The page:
Last week, Longo and Drazen published a frantic editorial in the New England Journal of Medicing
on academic data sharing, implying that researchers that use data from other researcher are "research parasites". The journal replied:
We want to clarify, given recent concern about our policy, that the Journal is committed to data sharing in the setting of clinical trials. As stated in the Institute of Medicine report from the committee1 on which I served and the recent editorial by the International Committee of Medical Journal Editors (ICMJE),2 we believe there is a moral obligation to the people who volunteer to participate in these trials to ensure that their data are widely and responsibly used.
Today Cendari (Collaborative European Digital Archive Infrastructure) has been launched. It is featured as a "powerful toolkit for digital historical research".
Wiki4R will create an innovative virtual research environment (VRE) for Open Science at scale, engaging both professional researchers and citizen data scientists in new and potentially transformative forms of collaboration.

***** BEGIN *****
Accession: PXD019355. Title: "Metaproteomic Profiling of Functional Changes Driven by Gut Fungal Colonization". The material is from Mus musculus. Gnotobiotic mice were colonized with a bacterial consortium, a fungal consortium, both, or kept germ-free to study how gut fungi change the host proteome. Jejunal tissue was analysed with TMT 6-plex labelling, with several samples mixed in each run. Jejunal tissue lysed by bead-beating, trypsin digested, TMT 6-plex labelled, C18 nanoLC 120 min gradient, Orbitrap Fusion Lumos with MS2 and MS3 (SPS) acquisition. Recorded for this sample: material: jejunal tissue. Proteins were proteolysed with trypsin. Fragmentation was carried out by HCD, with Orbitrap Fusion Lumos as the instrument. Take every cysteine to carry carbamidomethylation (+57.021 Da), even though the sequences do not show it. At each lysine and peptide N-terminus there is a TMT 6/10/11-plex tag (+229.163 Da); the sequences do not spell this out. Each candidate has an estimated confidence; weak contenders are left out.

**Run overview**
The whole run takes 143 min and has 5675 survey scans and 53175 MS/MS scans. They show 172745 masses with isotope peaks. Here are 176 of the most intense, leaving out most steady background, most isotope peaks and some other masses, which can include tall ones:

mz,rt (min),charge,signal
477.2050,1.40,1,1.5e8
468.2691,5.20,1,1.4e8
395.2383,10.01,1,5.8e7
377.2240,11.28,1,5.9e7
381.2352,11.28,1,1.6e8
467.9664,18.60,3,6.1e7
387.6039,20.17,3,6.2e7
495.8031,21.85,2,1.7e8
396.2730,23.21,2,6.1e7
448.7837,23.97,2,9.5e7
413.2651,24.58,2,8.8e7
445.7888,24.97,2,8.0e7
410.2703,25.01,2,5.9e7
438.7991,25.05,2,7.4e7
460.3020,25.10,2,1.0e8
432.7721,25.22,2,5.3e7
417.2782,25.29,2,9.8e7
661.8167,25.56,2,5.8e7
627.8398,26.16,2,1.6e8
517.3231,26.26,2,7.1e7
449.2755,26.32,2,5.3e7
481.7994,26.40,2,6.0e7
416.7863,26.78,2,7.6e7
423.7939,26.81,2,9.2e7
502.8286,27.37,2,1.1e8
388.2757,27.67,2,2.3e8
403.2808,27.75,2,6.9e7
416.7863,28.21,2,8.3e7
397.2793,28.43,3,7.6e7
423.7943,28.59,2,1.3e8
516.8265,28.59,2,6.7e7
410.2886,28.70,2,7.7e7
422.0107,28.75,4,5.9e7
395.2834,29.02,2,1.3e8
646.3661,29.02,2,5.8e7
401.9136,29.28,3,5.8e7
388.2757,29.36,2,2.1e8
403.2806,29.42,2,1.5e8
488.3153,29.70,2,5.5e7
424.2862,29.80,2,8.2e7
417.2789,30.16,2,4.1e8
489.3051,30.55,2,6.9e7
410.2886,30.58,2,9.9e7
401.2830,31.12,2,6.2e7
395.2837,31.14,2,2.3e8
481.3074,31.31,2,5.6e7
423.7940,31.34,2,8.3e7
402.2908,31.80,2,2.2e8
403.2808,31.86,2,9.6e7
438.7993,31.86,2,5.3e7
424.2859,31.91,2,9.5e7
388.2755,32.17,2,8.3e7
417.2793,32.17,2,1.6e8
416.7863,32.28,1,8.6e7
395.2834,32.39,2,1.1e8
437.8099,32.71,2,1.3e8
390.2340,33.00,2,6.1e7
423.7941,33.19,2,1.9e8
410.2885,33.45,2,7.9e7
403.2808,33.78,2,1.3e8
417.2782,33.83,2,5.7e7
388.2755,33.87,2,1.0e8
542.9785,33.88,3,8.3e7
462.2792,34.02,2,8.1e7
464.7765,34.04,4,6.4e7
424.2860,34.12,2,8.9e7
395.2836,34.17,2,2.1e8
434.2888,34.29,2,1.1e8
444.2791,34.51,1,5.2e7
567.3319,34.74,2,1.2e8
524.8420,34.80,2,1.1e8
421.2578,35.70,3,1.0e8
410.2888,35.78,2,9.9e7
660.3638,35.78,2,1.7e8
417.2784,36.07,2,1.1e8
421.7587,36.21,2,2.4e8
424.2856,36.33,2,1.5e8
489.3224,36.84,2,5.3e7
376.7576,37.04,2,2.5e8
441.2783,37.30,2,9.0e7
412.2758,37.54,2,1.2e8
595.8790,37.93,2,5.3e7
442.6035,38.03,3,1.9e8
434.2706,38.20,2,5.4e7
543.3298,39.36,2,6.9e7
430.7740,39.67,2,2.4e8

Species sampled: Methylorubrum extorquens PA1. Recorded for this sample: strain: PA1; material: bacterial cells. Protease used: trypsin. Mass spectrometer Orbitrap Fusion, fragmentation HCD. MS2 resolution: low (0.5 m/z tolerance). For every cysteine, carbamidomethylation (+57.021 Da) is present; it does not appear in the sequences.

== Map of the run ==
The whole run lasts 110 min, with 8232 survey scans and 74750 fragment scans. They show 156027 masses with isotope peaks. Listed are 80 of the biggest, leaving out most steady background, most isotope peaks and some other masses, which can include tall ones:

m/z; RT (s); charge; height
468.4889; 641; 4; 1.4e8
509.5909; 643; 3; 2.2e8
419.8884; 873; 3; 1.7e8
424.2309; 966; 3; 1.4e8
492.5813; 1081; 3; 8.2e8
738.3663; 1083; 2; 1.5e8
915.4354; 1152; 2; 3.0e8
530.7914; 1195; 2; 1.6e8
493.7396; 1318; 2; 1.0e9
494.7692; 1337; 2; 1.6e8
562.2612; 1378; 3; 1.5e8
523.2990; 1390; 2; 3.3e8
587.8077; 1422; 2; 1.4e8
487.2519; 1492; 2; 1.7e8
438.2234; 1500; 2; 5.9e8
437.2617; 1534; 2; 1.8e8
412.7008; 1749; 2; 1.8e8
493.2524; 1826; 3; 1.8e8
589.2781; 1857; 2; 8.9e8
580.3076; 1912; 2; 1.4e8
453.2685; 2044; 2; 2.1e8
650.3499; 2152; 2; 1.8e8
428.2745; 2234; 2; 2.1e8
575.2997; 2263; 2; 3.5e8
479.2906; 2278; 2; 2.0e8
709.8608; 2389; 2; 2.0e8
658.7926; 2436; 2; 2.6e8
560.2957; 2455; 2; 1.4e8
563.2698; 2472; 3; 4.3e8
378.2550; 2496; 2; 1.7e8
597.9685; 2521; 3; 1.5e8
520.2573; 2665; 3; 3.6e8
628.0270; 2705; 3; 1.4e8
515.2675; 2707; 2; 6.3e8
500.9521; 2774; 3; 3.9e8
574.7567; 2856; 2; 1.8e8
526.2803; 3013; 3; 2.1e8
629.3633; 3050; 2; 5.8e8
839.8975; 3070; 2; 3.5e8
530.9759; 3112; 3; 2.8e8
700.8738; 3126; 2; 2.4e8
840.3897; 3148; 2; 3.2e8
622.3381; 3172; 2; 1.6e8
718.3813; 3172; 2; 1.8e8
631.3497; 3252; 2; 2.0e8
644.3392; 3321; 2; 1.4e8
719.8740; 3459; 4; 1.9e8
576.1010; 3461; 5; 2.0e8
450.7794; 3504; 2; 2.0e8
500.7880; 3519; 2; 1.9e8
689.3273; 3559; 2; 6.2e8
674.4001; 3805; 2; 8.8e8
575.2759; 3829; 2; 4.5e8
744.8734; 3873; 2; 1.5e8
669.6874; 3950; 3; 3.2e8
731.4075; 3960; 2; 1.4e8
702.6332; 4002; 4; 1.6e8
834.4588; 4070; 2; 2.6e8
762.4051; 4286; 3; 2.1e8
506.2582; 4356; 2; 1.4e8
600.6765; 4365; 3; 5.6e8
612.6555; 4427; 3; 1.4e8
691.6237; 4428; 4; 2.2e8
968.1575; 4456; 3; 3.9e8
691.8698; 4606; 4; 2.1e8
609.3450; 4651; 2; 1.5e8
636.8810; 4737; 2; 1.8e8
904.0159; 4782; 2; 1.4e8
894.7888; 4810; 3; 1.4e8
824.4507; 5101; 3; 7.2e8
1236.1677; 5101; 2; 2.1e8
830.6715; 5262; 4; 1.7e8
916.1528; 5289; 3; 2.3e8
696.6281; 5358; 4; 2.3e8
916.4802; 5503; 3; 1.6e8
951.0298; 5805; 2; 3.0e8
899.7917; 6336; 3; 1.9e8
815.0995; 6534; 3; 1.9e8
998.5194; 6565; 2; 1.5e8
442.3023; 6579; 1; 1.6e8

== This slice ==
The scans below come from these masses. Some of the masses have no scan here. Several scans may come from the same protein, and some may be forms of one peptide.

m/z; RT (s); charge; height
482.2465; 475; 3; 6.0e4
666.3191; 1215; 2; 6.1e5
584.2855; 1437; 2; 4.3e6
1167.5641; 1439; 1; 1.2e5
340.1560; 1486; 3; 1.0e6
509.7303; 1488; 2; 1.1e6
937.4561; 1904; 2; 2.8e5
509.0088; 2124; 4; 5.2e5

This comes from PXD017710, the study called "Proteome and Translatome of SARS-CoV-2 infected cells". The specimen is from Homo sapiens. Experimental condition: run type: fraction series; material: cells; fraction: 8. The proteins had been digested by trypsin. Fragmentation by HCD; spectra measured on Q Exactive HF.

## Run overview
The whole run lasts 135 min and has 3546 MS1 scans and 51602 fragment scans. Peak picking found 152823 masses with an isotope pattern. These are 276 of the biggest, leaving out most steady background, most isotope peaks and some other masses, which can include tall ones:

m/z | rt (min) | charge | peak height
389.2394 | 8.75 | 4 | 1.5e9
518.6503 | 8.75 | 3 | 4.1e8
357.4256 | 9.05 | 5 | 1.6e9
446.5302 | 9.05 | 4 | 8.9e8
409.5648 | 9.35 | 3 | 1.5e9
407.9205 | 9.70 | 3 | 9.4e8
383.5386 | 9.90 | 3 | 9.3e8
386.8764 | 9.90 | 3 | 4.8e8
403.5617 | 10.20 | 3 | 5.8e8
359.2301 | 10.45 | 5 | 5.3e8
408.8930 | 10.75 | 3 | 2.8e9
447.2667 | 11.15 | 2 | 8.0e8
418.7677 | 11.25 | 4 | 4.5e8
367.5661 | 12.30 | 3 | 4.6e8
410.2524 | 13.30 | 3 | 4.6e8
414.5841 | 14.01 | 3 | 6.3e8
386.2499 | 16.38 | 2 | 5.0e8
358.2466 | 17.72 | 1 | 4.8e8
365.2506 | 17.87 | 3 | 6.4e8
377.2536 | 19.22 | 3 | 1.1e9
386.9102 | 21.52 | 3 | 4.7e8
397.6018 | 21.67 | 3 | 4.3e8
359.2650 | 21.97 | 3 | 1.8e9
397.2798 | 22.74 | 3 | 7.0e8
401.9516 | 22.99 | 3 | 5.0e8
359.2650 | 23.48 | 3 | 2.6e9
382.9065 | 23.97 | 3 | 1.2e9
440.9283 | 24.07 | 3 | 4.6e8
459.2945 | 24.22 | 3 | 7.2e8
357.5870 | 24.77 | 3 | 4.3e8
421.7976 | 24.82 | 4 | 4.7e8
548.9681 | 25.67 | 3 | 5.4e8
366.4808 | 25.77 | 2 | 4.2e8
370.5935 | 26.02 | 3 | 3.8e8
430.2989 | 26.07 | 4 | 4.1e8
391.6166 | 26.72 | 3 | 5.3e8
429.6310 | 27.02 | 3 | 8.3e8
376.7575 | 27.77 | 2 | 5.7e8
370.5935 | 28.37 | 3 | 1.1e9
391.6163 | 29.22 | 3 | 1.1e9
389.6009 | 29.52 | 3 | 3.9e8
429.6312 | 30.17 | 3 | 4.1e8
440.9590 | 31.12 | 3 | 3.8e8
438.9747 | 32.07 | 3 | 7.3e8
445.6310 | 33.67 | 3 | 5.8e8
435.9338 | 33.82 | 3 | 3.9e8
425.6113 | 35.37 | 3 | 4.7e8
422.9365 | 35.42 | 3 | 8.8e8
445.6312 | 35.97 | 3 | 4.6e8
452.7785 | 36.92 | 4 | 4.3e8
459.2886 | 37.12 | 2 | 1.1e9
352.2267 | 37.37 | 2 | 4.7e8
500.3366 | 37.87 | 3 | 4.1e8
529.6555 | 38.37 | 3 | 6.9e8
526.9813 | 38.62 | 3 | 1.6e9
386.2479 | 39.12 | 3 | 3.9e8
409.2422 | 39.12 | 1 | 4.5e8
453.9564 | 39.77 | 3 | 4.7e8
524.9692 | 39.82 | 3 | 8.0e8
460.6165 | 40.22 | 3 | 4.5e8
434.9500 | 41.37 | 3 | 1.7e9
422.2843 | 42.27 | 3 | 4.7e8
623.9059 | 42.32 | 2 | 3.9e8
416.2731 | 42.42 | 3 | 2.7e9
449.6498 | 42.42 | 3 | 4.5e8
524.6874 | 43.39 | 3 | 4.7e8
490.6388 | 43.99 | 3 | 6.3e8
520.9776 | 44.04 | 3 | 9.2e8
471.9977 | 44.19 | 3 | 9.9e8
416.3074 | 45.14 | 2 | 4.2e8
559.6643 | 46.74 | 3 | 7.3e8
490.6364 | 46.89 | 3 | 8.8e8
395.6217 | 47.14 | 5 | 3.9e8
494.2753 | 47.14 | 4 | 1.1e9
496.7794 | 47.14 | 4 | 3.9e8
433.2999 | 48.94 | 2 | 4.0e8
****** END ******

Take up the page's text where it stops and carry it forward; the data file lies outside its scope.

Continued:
This looks great! Why Open Research is an educational resource for researchers to learn about the benefits of sharing their work. It is well designed and we just yesterday talked about the fact that something like this would be useful.
Here is a blog post that provides a bit of a background to the project.
Hackmann and Boulton on challenges for science and how to react
Good news: Representatives from the Austrian research organizations presented a plan for full open access by 2025.
A blogpost with a short summary of this year's iKNOW conference.
All six editors and all 31 editorial board members of Lingua, one of the top journals in linguistics, last week resigned to protest Elsevier's policies on pricing and its refusal to convert the journal to an open-access publication that would be free online.
This might be the beginning of an interesting trend …
- Here is a piece on the issue from Wired
- And here is a piece in German from Uli Herb
Last week Sascha and Sönke wrote an article for the German Huffpo on the plagiarism in German Ph.D. theses. (The text is in German).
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Oldie but a goldie. Goerge Johnson on why one scientist becomes famous and another not.
Provided by Research Data Canada (RDC) in partnership with the international Consortia Advancing Standards in Research Administration Information (CASRAI)
On average a journal article is read by 10 people. 82 per cent of articles published in humanities are not even cited once. Only 20 per cent of papers cited have actually been read. Is our system broke?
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Kratz and Strasser on what could foster data sharing.